The 2nd Edington Music Festival, 1957. Canon Ralph Dudley is seated third from left; David Calcutt is seated second from right. You may also recognise the organist, Simon Preston, seated on the left hand end.
Friendship was one of the core reasons the festival came into being; that, plus a belief on the part of the founders that sacred music is at the very heart of the liturgy (a form and arrangement of public worship laid down by a church or religion) – and the need to fundraise for a new Church roof.
In 1956, the Vicar of Edington, Canon Ralph Dudley, new to the Parish, came to the conclusion that he would need to do something fairly imaginative to find funds for urgent repairs to the fabric of the 14th century building. He called upon his friend and former choral scholar at King’s College Cambridge, David Calcutt, who was on a mission to prevent the disappearance of choral music from normal worship in Cathedrals and churches in England.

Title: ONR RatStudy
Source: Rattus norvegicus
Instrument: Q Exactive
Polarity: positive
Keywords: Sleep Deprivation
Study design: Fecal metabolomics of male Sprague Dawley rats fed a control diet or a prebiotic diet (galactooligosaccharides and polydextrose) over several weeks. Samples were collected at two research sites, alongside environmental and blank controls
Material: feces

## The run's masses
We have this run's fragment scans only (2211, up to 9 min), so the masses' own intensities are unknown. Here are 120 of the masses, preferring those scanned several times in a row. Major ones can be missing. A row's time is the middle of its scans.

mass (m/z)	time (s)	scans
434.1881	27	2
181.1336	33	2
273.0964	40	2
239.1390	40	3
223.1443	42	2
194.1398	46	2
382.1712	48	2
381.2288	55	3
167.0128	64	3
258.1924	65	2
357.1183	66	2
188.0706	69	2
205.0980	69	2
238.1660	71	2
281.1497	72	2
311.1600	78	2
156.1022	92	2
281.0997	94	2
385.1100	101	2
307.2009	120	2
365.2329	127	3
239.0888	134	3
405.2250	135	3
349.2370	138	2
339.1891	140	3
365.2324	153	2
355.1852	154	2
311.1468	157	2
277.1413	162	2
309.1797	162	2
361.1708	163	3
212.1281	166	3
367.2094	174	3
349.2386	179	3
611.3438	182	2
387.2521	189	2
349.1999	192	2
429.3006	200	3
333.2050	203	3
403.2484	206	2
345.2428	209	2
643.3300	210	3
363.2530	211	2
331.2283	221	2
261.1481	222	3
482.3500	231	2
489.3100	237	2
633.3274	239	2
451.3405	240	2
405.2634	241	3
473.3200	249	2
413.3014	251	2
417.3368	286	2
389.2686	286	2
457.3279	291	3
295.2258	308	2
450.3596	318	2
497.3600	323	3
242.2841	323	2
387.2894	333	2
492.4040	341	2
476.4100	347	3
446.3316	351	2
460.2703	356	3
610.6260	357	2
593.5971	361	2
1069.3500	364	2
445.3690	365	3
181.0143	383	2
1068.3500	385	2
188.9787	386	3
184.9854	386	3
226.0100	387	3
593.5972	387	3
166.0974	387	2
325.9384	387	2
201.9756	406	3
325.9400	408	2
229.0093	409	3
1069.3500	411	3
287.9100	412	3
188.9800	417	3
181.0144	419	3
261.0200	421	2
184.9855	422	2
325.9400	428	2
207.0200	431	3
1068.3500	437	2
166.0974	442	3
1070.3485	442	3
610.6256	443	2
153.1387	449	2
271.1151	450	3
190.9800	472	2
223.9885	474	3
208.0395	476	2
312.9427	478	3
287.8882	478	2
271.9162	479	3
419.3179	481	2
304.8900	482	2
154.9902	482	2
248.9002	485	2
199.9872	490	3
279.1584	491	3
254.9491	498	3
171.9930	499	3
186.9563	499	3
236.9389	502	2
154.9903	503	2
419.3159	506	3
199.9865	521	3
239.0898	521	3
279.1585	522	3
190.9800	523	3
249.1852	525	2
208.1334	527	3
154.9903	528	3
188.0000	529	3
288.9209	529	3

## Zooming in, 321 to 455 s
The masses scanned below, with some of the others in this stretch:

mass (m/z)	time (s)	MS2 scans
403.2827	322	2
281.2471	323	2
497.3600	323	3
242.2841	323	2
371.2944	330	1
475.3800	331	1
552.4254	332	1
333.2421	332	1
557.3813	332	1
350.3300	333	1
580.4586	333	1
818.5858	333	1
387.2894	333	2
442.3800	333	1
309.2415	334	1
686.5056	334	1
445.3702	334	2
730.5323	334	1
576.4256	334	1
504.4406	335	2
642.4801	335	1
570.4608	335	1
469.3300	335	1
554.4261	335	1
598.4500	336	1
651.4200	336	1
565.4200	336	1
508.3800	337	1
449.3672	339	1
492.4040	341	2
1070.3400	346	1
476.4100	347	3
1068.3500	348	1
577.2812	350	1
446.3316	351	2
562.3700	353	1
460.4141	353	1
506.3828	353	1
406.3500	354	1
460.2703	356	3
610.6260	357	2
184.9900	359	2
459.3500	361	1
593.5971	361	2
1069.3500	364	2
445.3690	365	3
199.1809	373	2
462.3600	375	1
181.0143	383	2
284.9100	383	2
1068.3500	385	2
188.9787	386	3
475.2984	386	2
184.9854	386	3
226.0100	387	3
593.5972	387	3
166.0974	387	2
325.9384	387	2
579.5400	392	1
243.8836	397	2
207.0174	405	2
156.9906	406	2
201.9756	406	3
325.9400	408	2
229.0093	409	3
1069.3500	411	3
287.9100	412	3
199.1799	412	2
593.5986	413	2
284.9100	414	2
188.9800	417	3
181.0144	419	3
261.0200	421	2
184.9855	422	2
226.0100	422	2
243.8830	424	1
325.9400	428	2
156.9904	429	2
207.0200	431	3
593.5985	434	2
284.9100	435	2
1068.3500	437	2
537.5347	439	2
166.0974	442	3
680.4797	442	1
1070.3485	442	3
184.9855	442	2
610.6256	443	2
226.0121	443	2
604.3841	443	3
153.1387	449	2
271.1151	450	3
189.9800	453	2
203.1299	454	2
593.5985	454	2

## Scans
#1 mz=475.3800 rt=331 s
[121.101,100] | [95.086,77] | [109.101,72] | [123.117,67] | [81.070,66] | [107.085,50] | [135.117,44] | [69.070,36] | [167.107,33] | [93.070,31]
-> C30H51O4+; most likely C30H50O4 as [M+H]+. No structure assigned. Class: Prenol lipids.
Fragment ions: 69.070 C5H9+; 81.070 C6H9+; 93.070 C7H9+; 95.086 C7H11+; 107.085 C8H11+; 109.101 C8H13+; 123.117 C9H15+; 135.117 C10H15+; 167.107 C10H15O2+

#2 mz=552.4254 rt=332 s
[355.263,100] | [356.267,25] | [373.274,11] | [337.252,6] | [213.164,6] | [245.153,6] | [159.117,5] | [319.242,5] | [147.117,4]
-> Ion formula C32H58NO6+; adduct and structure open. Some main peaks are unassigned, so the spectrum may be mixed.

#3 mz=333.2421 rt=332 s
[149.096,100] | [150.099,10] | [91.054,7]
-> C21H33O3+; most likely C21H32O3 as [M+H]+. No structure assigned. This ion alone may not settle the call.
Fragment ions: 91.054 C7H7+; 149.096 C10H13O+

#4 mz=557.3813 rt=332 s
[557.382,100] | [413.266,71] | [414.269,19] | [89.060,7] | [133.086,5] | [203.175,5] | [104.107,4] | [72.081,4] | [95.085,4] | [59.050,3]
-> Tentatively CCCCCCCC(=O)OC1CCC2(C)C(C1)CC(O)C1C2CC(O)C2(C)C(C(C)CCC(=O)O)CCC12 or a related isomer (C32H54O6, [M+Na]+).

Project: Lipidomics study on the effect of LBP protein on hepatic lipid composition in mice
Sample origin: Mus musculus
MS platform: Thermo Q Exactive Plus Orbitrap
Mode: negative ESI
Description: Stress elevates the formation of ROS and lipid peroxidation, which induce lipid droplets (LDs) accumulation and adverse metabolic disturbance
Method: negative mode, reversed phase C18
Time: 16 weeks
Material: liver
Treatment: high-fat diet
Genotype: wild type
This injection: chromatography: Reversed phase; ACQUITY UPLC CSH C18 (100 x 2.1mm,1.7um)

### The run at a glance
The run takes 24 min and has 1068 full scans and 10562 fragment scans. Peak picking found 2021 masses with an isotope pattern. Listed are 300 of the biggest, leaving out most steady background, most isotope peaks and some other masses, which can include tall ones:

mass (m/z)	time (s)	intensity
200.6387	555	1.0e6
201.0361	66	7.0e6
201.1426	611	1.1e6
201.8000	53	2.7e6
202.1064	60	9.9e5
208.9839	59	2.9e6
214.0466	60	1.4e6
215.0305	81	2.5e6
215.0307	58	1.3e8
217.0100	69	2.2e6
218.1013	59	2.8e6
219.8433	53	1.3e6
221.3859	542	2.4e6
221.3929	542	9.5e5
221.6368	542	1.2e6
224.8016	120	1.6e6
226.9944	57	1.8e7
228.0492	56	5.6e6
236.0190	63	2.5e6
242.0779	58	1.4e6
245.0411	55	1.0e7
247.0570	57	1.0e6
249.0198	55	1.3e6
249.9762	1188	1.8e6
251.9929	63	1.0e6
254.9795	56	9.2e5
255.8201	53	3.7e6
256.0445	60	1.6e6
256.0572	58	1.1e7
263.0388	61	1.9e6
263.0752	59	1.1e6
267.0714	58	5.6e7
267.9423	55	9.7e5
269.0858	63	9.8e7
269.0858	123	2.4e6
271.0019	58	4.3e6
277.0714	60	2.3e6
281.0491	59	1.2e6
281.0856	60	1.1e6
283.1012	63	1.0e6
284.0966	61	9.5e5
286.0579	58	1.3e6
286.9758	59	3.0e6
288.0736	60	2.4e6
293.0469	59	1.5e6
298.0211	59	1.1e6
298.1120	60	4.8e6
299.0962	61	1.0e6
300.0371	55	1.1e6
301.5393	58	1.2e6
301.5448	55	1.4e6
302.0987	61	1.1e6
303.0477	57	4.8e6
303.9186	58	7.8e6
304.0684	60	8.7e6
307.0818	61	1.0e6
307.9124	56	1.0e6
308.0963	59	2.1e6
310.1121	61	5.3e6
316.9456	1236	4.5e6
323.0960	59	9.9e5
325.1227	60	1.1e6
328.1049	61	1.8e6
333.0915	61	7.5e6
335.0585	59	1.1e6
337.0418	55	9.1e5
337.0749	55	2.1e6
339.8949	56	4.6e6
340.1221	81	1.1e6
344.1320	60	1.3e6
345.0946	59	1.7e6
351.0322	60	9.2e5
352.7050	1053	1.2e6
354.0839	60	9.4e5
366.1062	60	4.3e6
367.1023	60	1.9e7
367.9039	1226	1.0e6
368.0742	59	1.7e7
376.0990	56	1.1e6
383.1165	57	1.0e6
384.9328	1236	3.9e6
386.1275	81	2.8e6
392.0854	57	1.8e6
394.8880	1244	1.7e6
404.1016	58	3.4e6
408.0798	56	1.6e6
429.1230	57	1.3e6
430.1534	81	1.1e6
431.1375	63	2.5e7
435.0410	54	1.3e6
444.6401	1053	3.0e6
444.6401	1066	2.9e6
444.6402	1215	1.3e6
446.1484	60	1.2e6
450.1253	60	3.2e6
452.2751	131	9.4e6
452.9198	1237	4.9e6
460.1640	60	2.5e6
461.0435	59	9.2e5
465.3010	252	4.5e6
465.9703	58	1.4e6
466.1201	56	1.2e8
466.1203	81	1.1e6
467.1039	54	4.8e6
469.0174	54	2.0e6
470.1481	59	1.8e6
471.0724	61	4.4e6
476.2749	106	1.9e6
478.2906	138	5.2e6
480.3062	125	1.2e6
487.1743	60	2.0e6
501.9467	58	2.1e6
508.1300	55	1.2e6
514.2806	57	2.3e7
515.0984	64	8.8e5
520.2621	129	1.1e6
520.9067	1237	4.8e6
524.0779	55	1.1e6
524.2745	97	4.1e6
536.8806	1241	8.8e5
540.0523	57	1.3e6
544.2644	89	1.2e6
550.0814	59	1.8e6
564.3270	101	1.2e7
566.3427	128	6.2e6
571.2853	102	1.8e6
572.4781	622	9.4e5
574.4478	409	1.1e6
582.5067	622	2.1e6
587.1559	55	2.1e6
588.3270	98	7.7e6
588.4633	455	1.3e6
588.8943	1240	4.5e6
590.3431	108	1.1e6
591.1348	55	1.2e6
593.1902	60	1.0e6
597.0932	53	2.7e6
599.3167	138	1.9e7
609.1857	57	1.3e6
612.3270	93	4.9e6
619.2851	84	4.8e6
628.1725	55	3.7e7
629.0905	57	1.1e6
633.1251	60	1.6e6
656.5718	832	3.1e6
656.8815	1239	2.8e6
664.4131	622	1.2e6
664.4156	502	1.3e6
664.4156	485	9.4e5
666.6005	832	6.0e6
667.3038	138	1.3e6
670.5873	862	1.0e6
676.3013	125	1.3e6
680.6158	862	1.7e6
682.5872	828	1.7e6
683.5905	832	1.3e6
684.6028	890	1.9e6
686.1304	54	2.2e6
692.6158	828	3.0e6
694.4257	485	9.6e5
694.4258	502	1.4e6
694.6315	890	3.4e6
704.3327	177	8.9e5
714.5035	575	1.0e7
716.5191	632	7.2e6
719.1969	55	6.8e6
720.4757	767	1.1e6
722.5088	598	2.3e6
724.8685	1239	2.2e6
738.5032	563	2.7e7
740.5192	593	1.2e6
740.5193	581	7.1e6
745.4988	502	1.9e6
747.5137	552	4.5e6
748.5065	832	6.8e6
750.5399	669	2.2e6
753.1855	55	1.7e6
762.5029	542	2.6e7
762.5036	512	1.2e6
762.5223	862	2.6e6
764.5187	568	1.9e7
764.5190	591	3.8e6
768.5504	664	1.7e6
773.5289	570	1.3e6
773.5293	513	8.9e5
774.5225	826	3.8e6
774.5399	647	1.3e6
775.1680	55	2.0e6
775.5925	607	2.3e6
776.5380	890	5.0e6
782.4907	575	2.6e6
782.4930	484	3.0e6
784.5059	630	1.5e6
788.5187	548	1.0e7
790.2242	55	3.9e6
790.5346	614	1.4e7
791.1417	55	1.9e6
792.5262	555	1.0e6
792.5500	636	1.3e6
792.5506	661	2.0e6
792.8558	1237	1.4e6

Together they gathered a group of Cambridge choral scholars and four trebles in Edington where over the course of one extended weekend they sang one service a day, establishing the principle of music sung within the context of the liturgy for which it was written. It was the first time Edington Priory Church had had daily sung services for generations, and was a resounding success. The following year, 1957, the exercise was repeated, with more personnel, a guest clergyman, a choir director and a cook/housekeeper.
Thus the Festival of Music within the Liturgy was born, envisaged by David Calcutt as “as a festival in which God is worshipped through beauty – beauty of sight, shown or seen in stone or ceremony, beauty of sound, made or heard in the word sung or spoken”.
The festival has flourished, and today it lasts for eight days at the end of August, from Compline by candlelight on the Sunday evening, to Eucharist on the following Sunday morning of the Bank Holiday weekend. A theme is chosen for each festival, which provides the structure for both complex and beautiful music and for a week of stimulating sermons. There are four services a day, sung by three choirs under three of the UK’s top choral directors, music before the evening service played on the church’s Harrison and Harrison organ by a leading organist, new commissions, and the regular live broadcast of the midweek Choral Evensong on BBC Radio 3.